It looks like my dining room table and china hutch were made by Stickley.
This is is "impressed" into the back of the hutch:
Stickley Bros. Co
I haven't found the impression on the table (yet). Which brings me to my
question - what did they use for stain and finish for their tables? The
wood looks like quarter-sawn oak with a dark stain. Am I correct in my
assumption that the wood is fumed and has shelac for a finish?
I need to make four linear feet of table leaf inserts, each four foot long.
Some ABSOLUTE IDIOT THREW THE EXISTING LEAVES OUT because they'd "never need
an eight foot table". Misbegotten damn sheep abusers...
After all, its only wood. :(
Couple of good books around on Stickley stuff, both Gustav and his
brothers.One of the best is "The Furniture of Gustav Stickley" by Bavaro and
Mossman ... this one contains some notes by Stickley himself on finishing.
He was definitely not a fan of highly figured contrast in woods and tried to
"tone down" the contrast according to his own words ... one of the reasons
he liked fuming on oak and chestnut. One of his finishes, after fuming,
called for "1/3 white shellac and 2/3rd's German Lacquer".
There are many more qualified to speak on this matter .. if you can get Andy
Dingley's attention in the UK, he can probably get you started in the right
direction as well as anyone.
In any event, you might try the Bavaro and Mossman book ... it's well worth
the purchase for the history, techniques and plans.
Shout really loudly ? 8-)
Sorry, but I can't help much here. There were two Stickleys, Gustav
and the brothers. Leopold's firm carried on in production for much
longer, and is the core of the "Stickley" name in production today.
Gustav experimented and wrote more about their techniques. However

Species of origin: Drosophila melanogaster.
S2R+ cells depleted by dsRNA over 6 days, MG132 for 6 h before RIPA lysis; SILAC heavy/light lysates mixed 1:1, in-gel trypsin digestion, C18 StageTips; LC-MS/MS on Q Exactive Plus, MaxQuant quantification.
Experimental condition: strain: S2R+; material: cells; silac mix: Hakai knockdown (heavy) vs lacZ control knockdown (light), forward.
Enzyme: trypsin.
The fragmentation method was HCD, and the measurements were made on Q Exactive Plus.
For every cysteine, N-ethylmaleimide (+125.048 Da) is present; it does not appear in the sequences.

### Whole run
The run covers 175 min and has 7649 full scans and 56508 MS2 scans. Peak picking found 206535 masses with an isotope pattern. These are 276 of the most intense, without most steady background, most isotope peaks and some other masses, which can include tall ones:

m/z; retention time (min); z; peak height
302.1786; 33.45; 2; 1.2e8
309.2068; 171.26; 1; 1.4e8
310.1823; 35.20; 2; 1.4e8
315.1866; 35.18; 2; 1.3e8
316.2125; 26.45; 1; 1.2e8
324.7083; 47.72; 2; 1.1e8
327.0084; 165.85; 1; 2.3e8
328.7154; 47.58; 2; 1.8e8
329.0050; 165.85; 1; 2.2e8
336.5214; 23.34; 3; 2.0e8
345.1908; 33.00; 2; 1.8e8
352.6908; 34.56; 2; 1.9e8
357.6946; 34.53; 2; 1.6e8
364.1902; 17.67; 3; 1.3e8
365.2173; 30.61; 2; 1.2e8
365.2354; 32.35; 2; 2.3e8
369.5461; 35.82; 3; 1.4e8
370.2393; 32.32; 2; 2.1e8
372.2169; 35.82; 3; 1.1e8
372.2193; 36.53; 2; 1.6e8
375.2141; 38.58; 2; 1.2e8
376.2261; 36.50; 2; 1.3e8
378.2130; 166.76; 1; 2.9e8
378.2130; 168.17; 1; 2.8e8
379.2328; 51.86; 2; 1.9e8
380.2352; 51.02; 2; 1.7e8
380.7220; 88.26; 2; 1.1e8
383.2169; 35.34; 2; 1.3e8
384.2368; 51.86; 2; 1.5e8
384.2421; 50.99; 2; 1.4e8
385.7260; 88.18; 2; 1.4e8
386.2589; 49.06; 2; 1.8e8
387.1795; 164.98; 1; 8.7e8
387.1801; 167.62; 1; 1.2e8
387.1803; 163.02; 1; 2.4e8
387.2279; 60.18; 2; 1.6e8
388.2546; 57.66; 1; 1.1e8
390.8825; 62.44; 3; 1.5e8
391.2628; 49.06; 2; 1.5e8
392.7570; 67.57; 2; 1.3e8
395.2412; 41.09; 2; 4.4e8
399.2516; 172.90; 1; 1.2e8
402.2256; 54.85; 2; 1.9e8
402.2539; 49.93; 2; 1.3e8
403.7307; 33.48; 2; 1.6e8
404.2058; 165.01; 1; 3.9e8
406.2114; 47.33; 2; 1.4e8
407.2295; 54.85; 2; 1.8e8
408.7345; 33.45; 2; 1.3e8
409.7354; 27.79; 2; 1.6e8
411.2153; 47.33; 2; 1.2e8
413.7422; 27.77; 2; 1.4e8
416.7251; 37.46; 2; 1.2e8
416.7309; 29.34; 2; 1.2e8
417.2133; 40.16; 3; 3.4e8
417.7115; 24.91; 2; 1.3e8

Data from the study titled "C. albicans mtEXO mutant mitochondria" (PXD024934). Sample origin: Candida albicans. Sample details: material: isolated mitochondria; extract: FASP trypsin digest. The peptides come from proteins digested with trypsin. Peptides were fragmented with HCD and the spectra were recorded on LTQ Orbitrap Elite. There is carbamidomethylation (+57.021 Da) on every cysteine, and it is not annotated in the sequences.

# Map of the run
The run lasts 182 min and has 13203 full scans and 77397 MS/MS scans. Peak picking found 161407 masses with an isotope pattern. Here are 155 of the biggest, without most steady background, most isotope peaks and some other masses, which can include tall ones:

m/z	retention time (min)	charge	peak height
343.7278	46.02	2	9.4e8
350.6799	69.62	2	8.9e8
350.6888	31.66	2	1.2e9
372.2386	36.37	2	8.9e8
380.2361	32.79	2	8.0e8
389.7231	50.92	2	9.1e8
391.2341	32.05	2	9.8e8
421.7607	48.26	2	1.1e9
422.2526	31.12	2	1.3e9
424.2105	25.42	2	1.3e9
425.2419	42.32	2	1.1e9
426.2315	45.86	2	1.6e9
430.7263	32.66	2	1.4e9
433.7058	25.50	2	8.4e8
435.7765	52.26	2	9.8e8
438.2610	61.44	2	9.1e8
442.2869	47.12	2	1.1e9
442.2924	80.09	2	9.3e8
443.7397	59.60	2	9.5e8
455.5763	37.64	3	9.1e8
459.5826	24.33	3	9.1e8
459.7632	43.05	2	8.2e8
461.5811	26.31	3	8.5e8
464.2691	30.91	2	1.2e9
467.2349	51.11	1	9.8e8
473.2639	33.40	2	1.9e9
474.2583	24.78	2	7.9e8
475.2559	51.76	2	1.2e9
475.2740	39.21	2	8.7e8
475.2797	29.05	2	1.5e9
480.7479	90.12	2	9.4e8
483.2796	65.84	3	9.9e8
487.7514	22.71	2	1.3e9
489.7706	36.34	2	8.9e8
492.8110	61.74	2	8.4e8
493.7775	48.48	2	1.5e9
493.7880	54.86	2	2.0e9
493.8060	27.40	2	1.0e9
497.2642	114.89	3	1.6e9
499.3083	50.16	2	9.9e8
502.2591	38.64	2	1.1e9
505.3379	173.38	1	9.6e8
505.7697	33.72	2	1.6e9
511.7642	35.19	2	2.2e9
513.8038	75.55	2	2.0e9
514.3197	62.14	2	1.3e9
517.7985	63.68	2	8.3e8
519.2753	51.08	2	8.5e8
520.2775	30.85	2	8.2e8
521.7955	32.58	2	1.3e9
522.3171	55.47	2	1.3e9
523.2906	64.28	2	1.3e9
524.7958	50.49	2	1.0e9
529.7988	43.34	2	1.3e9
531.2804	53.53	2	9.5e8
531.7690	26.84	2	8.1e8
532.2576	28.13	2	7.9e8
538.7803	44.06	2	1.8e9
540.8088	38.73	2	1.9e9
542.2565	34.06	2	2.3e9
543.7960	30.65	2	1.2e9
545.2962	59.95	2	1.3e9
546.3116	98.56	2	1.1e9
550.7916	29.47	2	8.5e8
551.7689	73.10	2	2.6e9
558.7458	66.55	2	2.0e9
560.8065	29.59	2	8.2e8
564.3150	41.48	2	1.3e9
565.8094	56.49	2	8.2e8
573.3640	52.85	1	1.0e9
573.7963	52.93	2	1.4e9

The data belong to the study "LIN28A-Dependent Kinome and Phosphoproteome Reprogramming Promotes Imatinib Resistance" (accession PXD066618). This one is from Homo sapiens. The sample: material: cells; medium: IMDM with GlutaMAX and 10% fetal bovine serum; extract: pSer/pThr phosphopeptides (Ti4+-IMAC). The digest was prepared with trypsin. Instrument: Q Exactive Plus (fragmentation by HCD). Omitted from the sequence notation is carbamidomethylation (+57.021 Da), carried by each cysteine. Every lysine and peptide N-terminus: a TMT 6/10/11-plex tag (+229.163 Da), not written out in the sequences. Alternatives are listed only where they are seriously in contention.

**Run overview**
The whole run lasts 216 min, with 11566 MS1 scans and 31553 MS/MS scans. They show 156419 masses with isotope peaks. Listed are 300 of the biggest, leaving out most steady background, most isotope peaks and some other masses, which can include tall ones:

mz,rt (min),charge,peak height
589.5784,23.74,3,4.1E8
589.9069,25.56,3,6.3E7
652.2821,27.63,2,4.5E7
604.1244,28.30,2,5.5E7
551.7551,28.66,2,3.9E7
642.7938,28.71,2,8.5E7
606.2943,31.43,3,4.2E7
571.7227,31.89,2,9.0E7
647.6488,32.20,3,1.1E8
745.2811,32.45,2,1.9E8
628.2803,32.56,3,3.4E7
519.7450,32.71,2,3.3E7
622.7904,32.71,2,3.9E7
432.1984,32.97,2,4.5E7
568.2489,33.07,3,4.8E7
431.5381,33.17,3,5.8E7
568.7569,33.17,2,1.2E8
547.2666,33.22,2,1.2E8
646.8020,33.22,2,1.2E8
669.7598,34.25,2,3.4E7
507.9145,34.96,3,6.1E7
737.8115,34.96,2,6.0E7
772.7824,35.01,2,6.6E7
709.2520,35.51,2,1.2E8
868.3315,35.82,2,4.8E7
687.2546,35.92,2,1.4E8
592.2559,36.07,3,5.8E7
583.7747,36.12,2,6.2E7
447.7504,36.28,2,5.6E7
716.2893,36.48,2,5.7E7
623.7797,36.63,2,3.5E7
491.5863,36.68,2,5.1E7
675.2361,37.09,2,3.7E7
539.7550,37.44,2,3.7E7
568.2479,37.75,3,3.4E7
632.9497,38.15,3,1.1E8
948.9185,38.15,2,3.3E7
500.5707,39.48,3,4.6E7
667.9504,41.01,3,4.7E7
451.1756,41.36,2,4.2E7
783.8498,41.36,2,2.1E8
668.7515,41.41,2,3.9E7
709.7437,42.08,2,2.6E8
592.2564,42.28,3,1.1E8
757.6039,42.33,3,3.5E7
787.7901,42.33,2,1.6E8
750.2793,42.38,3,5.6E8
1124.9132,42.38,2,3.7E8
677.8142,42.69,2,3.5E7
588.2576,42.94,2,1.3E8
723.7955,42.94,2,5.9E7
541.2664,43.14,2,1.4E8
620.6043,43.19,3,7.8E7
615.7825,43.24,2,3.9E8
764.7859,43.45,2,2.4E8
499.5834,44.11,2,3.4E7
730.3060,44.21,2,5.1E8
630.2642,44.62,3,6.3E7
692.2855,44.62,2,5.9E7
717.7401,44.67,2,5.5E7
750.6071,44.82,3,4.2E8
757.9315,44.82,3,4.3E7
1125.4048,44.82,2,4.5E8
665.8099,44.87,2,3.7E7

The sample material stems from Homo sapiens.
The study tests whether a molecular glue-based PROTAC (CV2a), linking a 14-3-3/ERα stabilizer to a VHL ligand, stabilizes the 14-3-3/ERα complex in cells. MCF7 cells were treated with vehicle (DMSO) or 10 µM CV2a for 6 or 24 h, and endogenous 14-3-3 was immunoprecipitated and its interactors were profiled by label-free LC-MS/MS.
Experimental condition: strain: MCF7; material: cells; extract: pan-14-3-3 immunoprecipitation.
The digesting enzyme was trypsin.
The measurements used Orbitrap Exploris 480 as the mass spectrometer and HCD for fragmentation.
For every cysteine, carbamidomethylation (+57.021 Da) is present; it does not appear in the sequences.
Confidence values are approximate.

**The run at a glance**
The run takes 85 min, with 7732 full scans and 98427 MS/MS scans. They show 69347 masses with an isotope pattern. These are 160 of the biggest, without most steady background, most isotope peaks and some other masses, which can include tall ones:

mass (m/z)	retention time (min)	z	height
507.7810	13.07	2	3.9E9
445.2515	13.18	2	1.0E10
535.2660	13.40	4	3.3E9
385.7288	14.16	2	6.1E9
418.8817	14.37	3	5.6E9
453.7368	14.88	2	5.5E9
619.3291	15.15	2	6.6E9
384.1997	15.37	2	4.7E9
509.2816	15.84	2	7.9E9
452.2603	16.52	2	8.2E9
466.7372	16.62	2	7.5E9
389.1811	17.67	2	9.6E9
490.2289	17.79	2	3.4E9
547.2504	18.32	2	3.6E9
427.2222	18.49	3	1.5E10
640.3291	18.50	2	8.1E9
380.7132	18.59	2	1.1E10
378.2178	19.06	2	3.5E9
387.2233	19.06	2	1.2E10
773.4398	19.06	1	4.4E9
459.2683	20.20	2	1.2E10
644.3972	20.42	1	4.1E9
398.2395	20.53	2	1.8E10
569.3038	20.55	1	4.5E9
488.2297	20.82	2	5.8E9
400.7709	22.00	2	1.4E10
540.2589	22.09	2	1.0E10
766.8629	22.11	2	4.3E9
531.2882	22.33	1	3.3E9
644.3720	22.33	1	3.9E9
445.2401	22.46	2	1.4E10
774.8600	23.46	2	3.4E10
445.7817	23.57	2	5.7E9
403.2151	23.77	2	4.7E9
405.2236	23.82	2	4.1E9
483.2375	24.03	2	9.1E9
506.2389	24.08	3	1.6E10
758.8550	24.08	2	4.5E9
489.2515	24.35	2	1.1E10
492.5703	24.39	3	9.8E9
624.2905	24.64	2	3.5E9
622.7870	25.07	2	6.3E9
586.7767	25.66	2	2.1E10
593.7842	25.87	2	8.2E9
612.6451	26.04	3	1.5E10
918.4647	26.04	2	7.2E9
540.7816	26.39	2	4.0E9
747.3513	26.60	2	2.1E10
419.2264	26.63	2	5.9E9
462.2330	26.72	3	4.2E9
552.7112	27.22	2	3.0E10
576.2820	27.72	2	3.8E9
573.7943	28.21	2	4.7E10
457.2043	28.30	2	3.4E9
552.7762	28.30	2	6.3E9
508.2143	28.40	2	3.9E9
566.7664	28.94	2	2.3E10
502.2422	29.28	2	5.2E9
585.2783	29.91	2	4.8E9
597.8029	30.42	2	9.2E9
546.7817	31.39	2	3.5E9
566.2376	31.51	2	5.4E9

he's entirely pre WW1, so the technical materials that were available
to him were limited. The other Stickleys continued for longer and so
they had the opportunity to use post-shellac finishing products and
lacquers. Without knowing the date of the piece, and without knowing a
lot more about their finishing history than I do, I couldn't say how
your particular piece was done.
There's also the issue with ammonia fuming on oak that it's very
sensitive to the timber. I always try to make pieces from the same
log, because I just can't match colours otherwise. My own finishing is
ammonia, oil, shellac - I don't use dyes or stains.
Some other good books are Gustav's own, especially the catalogues. A
lot of these are reprinted quite cheaply by Dover Press. Old copies
of "The Craftsman" are worth picking up too.
I stuck some (crude) pictures up on my web site:
showing the two pieces. The thing about them is that they don't
look like "craftsman" pieces. The glass in the hutch is a single
piece, not cut into little six inch panels as most of the craftsman
style (that I've seen) is. The legs look "funny" too. More gothic
The table-top looks like quarter-sawn oak, right?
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